For a pent-up dog, a trip to the dog park can be pure bliss. The dog gets to burn off energy, get some exercise, and play off leash with other dogs. And dog parks can be a great place for owners to socialize with other dog lovers and their pets.
But just like any playground, dog parks can be scenes of bullying and fighting. What happens when one dog won’t stop humping the others, starts a fight, or guards the dog park like his own front lawn?
And what if - heaven forbid -- the offending dog is...
Dog Stomach Swelling: Common Causes and Treatments
Because stomach swelling in dogs can be dangerous, never try and diagnose the cause of your dog's stomach trouble yourself. If your dog's abdomen looks bloated or unusual, get your pet to a veterinary hospital or emergency veterinarian immediately, as timing can be critical.
Some causes of stomach swelling in dogs include:
Bloat / Gastric Dilation Volvulus
Called "the mother of all emergencies," untreated gastric dilatation and volvulus (GDV) can be fatal to a dog within hours. Bloat happens when gas or food stretch a dog's stomach. GDV happens when the distended stomach rotates, trapping the gas inside, and blocking off the stomach's blood supply.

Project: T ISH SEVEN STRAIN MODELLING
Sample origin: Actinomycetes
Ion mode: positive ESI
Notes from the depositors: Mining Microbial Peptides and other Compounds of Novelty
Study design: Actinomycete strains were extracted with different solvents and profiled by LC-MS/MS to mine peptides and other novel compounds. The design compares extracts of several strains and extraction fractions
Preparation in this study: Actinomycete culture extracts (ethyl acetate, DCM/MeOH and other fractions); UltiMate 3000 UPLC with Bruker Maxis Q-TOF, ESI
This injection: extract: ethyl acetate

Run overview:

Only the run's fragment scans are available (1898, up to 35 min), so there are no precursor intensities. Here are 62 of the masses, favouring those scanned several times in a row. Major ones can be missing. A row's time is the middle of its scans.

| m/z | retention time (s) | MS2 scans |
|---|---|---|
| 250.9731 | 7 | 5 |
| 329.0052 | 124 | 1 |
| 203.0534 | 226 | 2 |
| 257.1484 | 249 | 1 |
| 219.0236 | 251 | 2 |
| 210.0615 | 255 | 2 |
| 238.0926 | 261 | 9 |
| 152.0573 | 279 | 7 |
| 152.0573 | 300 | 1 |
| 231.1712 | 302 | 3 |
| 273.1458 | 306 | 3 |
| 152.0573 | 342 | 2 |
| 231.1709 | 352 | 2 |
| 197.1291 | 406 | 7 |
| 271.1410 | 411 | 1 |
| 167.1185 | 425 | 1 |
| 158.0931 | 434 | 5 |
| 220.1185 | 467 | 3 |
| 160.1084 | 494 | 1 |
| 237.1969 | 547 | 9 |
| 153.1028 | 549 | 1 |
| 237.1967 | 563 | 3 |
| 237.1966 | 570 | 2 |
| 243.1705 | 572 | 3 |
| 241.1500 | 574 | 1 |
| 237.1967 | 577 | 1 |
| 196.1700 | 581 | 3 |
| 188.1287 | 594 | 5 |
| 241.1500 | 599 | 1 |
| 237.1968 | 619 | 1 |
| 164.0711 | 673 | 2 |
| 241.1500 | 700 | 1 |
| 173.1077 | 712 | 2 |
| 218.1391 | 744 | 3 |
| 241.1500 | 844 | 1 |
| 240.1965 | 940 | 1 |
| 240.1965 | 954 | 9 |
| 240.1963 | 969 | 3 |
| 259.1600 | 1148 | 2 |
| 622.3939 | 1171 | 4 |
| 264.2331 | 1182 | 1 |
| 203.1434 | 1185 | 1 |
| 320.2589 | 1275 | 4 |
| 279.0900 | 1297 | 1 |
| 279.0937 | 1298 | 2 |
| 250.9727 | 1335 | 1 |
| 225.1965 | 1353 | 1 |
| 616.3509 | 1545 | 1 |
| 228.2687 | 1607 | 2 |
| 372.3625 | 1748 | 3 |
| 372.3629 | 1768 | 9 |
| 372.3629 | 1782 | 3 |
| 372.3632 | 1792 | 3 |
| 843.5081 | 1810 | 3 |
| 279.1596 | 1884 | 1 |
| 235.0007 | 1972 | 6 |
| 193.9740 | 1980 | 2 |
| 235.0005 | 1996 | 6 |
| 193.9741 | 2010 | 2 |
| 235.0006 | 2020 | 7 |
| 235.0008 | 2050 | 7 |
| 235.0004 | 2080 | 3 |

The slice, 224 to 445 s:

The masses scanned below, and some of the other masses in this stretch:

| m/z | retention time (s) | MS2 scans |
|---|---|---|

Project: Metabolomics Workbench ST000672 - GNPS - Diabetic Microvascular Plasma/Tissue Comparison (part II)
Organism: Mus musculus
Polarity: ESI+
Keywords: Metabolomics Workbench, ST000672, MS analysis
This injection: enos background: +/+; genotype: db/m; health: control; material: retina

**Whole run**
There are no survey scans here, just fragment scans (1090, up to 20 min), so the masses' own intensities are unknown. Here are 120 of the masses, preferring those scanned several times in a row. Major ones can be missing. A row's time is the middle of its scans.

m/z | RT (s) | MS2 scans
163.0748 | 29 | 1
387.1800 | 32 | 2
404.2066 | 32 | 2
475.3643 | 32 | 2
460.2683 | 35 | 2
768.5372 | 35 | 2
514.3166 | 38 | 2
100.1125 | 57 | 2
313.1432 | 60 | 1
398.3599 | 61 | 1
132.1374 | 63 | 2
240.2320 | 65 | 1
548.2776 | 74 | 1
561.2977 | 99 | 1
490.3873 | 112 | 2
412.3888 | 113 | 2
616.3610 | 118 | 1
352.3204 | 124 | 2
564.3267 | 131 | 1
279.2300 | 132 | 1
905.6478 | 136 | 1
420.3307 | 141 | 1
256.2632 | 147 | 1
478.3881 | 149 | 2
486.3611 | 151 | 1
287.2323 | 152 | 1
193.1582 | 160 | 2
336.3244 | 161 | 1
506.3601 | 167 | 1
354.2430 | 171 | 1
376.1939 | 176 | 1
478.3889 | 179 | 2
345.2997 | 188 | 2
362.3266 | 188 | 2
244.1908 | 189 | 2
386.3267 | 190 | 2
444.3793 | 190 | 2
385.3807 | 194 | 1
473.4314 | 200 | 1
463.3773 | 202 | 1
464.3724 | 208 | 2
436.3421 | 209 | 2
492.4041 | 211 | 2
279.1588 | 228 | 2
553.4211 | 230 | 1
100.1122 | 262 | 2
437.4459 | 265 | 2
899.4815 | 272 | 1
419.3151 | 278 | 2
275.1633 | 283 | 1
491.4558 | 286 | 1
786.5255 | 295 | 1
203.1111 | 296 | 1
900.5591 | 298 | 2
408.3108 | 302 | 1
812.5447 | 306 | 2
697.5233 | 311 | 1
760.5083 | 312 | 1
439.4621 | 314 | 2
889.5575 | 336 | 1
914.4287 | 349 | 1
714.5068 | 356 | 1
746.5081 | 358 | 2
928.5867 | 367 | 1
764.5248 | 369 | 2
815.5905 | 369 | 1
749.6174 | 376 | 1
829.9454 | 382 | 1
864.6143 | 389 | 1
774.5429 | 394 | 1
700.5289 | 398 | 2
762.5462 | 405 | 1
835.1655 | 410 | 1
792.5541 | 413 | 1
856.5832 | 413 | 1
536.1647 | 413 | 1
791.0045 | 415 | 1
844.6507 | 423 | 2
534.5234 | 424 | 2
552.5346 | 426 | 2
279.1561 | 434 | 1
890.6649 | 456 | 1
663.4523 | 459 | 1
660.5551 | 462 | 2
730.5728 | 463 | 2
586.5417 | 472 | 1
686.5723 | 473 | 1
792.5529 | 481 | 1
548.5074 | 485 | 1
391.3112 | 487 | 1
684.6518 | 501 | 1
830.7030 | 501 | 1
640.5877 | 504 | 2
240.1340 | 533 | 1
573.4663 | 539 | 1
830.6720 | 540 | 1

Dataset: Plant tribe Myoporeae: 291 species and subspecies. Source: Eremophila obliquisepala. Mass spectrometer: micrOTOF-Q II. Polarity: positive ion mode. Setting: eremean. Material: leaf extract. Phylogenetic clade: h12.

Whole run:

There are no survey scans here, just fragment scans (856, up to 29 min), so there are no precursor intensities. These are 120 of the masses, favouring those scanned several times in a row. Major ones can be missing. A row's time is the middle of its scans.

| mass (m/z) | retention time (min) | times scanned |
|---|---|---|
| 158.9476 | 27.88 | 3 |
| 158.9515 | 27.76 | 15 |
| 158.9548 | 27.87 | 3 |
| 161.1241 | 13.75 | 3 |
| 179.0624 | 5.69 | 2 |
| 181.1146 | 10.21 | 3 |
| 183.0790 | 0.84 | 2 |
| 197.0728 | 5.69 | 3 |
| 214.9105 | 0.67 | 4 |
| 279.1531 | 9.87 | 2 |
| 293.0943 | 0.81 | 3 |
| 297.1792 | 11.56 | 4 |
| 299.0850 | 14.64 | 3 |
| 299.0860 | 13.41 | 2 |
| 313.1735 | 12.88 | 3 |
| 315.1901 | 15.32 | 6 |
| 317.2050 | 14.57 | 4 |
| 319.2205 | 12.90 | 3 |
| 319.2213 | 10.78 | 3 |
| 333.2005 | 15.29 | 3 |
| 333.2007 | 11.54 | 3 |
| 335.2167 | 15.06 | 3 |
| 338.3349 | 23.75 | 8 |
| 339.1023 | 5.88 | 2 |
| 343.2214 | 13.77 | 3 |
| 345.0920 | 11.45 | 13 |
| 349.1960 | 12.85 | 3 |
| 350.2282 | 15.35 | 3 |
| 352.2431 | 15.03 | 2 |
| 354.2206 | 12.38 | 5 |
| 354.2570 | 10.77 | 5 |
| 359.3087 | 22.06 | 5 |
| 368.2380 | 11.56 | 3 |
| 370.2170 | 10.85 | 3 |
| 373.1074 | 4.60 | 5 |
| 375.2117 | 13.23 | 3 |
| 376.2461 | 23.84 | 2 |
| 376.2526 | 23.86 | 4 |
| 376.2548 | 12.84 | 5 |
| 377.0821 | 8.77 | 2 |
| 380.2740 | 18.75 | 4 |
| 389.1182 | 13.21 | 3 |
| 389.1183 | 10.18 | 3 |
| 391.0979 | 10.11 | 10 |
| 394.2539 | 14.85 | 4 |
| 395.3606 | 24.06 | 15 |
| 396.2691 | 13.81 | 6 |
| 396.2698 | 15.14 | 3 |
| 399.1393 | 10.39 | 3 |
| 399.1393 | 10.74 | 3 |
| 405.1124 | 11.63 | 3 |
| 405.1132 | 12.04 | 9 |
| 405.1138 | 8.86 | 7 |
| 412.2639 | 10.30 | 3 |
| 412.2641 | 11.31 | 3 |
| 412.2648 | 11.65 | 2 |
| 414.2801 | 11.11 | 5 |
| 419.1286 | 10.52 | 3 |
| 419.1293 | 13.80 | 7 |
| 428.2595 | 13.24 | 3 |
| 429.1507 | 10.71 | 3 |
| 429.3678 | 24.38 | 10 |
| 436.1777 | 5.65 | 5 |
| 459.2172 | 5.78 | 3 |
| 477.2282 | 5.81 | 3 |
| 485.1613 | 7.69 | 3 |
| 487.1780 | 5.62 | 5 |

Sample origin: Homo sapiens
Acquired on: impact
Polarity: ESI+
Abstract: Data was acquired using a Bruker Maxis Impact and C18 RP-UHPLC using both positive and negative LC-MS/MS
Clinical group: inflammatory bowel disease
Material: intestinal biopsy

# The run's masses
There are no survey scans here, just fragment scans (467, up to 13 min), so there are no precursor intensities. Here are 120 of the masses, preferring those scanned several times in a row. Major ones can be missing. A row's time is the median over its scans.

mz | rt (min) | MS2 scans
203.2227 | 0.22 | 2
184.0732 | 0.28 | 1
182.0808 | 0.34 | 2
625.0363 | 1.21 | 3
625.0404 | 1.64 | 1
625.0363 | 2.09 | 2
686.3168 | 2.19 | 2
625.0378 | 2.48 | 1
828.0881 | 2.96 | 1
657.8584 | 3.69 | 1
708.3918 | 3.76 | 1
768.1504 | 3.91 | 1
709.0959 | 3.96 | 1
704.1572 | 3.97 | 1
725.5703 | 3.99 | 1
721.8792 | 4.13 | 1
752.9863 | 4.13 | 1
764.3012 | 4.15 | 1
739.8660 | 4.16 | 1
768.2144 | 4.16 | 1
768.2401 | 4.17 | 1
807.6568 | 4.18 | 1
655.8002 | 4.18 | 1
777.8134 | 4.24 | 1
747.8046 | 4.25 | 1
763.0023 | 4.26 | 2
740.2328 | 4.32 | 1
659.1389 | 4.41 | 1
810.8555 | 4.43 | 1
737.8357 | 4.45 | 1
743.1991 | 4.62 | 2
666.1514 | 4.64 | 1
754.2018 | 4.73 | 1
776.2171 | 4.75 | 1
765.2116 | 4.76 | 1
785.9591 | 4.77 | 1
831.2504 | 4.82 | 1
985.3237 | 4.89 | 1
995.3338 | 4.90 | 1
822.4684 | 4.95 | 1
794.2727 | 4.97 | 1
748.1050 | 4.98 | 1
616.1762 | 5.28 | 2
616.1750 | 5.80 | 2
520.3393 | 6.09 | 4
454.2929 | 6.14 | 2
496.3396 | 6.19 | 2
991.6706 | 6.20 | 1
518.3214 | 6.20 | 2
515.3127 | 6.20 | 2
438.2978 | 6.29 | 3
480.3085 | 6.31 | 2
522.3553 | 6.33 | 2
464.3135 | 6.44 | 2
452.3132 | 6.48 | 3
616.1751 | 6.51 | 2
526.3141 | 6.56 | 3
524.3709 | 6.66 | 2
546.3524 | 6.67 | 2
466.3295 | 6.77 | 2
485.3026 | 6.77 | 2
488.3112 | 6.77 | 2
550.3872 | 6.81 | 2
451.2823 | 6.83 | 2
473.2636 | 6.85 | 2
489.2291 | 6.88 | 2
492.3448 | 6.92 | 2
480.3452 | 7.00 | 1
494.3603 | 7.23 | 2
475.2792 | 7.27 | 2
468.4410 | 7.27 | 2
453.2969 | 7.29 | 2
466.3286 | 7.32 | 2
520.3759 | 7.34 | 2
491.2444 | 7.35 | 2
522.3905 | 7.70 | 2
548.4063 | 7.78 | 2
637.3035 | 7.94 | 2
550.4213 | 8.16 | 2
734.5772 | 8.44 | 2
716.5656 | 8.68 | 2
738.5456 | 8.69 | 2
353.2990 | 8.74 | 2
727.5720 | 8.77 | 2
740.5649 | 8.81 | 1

Extremely painful, there doesn't seem to be one cause for GDV, though swallowing air plays a part; heavy exercise after a meal can be a trigger, too. The exact cause of GDV is still debated. A few of the many proposed things that can increase a dog's GDV risk include:
Being deep-chested. Breeds like the Great Dane, St. Bernard, and Weimaraner are at the greatest risk for bloat; as a matter of fact, dogs weighing over 99 pounds have a 20% bloat risk. Though rare, small dogs can also suffer from the condition.
Feeding your dog only one meal a day
A family history of bloat/GDV
Feeding your dog a dry food with a high cereal content
Eating too quickly
Being older; dogs between 7-12 years old are at highest risk
Treating bloat requires immediate emergency care and may include decompressing the stomach (releasing excess gas from the stomach), managing shock, and stabilizing the heart, often followed by surgery once stable. If your dog's abdomen looks swollen or distended, or if your dog seems uncomfortable, don't wait; rush your pet to a veterinarian or a veterinary hospital immediately.
Preventing bloat is hard because so many things may play a part in causing it, but a few things you can do that may reduce your dog's risk include:
Feed your dog two or more meals daily
Include canned food and table scraps in your dog's diet (remember that table scraps can cause other problems, though, like diarrhea, pancreatitis, obesity, etc)
Make sure your dog rests after a full meal; no strenuous exercise on a full stomach